Day Two

From Devil’s Town to Serbia’s “Napa Valley”
Get ready for a bit of off-roading as you navigate to the village of Djake and the geological wonder nearby known as Devil’s Town. Legend has it that the more than 200 rock pillars (ranging from two to fifteen meters high) represent the demons carried on the backs of the area’s ancestors. Locals still come here to pray before St. Petka Church, dedicated to the Orthodox patron saint of the sick, and take a dip in the town’s devilish mineral waters with their famed healing properties. Make sure to try the local delicacies cooked over a wood fire in the town’s restaurant before getting back on the road.

With the spa town of Vrnjacka Banja in your sights for the evening’s rest, enjoy the leisurely drive through the rolling green hills of the Aleksandrovac wine region, known as Zupa. Though the climate is compared to France’s Bordeaux and the Napa Valley, the wine still has some room for development. Nevertheless, there is no better place to experience true Serbian hospitality. If arranged in advance, you will be treated to an unforgettable afternoon of food, wine, and banter at the family winery of Dragomir Rajkovic.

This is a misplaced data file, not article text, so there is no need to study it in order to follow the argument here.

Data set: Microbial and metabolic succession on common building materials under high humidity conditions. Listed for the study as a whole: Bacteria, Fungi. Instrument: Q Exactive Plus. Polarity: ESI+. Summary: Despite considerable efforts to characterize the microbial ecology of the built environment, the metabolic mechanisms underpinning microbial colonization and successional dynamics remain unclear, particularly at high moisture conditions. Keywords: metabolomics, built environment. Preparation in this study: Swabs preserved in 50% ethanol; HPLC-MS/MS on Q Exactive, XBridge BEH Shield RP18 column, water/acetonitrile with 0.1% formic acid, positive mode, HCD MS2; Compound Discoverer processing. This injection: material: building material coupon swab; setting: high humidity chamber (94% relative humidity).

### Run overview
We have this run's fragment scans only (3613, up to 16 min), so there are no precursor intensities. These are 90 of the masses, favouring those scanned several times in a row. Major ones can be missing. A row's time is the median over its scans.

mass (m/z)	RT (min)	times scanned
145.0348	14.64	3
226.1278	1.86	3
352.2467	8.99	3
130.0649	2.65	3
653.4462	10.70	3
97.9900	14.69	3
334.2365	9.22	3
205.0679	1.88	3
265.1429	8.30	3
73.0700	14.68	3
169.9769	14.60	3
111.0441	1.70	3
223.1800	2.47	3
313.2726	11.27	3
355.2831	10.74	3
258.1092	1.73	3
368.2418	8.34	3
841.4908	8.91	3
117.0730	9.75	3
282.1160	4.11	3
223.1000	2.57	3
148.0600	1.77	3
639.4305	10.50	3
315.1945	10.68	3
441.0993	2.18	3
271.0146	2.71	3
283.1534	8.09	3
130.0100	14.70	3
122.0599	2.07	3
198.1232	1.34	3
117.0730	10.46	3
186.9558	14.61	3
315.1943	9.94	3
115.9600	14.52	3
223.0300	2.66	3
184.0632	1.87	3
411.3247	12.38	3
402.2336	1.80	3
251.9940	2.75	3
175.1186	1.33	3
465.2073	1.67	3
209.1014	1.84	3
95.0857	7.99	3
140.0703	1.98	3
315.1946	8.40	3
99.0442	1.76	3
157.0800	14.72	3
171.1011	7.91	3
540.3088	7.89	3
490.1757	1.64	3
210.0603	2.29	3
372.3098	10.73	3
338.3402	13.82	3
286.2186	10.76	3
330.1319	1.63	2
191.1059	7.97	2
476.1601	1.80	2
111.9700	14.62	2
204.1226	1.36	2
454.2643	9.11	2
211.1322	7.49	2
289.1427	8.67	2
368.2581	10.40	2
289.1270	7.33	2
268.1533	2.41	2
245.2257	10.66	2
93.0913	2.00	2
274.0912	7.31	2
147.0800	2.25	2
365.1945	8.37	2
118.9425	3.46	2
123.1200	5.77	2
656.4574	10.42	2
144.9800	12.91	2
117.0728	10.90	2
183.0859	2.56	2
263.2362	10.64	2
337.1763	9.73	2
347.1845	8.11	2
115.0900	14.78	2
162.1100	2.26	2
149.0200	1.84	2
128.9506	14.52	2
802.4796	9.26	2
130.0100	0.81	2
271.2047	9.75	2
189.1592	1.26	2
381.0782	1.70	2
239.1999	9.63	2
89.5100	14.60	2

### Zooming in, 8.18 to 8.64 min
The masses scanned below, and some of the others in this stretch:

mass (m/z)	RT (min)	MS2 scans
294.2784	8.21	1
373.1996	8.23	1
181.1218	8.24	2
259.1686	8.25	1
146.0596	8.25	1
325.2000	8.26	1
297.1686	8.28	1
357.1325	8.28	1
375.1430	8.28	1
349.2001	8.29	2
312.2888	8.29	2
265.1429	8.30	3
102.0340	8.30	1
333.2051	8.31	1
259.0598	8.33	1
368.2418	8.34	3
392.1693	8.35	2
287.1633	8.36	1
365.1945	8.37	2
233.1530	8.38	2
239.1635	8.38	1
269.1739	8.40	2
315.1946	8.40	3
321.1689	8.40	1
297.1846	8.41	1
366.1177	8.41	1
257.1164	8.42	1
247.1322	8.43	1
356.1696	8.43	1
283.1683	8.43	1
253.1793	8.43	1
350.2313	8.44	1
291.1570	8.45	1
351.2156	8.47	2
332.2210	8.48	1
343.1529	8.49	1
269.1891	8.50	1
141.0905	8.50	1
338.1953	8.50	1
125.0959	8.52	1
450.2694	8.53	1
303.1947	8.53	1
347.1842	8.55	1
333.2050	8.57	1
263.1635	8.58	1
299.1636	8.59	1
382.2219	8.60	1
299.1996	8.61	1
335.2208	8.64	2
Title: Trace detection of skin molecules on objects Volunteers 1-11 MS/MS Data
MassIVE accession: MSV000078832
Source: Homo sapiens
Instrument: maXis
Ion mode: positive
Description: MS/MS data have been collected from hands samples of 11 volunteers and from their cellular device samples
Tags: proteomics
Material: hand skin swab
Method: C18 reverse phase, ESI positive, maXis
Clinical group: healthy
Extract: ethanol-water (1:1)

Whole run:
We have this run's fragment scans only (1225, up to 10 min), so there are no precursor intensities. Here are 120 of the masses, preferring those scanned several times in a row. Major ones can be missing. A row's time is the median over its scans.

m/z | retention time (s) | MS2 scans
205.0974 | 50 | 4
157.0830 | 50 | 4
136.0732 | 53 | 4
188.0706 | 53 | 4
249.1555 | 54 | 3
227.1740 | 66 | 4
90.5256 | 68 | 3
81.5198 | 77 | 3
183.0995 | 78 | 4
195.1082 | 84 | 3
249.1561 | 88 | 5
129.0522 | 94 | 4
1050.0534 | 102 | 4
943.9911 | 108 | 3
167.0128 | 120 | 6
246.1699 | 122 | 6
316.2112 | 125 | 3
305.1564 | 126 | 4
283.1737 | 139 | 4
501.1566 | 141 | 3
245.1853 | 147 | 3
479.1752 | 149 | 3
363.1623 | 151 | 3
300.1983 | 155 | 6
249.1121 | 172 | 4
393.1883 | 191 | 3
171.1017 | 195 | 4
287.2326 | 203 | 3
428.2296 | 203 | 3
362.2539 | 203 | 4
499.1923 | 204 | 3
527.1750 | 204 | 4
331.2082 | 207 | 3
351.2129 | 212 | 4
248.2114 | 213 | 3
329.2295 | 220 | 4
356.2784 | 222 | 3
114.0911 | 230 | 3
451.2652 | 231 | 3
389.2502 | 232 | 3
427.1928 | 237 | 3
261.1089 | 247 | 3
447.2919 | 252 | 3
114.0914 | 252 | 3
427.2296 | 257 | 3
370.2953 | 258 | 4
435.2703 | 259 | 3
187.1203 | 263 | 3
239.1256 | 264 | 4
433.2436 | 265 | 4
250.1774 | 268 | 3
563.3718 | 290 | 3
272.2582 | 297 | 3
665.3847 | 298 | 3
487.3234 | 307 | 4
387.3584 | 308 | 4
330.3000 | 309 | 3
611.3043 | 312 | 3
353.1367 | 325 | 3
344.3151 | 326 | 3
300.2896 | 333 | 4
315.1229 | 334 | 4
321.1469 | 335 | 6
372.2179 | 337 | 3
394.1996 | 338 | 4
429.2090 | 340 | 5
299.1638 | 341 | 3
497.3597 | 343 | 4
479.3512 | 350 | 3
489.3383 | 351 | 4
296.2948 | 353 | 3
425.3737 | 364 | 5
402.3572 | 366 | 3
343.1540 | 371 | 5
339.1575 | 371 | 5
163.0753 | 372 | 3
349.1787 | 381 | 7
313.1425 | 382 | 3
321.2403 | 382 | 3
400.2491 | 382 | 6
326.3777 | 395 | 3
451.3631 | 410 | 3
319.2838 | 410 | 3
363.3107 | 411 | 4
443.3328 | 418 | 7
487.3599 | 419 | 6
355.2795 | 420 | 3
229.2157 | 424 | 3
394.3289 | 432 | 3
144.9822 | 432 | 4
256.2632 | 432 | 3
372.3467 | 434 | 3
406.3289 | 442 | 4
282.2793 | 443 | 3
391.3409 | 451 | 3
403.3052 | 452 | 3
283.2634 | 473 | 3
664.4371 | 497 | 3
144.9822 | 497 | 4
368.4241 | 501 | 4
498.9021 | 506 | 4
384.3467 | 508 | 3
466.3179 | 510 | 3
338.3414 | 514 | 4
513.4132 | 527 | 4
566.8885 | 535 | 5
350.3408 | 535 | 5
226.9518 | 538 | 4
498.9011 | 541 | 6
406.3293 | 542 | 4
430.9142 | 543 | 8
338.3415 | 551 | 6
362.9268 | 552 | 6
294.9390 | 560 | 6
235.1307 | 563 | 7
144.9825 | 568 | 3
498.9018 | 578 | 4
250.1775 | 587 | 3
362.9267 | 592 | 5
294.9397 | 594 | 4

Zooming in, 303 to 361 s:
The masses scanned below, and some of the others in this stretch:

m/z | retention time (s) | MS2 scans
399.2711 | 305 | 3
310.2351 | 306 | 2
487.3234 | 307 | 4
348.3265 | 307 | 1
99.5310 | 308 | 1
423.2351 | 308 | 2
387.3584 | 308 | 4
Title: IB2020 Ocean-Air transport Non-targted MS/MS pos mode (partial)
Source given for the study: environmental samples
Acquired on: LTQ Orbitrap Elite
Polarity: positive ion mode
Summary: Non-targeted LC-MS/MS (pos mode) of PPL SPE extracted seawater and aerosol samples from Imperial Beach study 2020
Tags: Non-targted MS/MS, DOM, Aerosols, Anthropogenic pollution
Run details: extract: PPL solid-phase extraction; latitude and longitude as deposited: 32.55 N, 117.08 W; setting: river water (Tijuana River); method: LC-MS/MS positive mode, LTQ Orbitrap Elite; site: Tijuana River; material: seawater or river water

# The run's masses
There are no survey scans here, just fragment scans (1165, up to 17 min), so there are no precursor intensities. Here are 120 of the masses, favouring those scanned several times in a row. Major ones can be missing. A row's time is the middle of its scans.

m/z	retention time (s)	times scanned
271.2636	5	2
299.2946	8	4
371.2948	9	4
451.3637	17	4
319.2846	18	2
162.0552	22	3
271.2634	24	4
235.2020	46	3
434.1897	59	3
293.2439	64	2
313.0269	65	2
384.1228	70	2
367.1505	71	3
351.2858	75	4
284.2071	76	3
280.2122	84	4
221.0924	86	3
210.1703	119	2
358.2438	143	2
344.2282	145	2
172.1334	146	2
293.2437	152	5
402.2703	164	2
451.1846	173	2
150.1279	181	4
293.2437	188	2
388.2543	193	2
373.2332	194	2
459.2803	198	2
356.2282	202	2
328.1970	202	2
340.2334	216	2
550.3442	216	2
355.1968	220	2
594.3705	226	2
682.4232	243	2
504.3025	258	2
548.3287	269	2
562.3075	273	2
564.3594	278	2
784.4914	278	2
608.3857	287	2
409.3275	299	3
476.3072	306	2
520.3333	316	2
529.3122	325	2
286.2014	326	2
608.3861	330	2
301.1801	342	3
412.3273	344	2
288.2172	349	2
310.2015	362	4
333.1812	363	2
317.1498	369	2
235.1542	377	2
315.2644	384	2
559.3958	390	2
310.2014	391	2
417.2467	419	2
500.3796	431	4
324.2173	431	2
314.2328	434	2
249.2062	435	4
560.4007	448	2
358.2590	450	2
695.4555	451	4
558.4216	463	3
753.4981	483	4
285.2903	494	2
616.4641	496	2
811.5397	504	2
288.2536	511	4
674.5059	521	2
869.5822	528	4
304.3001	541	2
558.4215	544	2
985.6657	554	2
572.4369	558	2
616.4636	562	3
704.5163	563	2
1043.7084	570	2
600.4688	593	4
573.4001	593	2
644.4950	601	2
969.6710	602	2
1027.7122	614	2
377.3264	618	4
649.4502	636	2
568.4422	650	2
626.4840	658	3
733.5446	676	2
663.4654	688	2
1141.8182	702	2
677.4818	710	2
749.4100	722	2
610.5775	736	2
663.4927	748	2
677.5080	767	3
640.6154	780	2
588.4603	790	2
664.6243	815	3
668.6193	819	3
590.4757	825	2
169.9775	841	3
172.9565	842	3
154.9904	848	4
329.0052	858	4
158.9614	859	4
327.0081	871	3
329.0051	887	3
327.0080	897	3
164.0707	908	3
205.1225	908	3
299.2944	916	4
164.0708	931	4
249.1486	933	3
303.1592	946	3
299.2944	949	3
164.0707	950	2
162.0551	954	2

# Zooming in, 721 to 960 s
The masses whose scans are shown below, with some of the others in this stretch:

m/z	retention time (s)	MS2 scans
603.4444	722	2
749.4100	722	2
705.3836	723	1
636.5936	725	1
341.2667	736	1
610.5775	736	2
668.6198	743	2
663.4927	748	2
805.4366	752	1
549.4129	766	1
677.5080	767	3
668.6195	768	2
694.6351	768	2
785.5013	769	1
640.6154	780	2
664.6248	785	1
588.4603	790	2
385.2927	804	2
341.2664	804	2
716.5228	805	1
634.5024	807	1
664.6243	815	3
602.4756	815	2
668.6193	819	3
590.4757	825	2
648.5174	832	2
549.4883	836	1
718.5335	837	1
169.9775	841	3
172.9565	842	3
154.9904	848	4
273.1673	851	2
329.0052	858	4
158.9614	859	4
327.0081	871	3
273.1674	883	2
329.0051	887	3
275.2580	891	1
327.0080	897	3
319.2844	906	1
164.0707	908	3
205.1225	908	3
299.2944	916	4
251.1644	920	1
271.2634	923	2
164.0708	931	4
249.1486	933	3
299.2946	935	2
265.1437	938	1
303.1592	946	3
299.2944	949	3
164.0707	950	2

Day Three

Healing Waters and Holy Ground
Make sure to get a good breakfast at your hotel (we recommend Solaris Resort), because the best way to get around the sleepy spa town of Vrnjacka Banja is on foot. Stroll down to the city’s main park where lovers have been putting locks on Most Ljubavi (the Bridge of Love) long before it became a Parisian trend. Next, set your sights on the town’s main attraction: the world’s only mineral spring with the exact temperature of the human body, which has attracted wellness-seekers since Roman times. The impressive spa complex at the end of the park, Rimski Izvor, is the perfect place to find a variety of treatments or simply to soak as the Romans once did.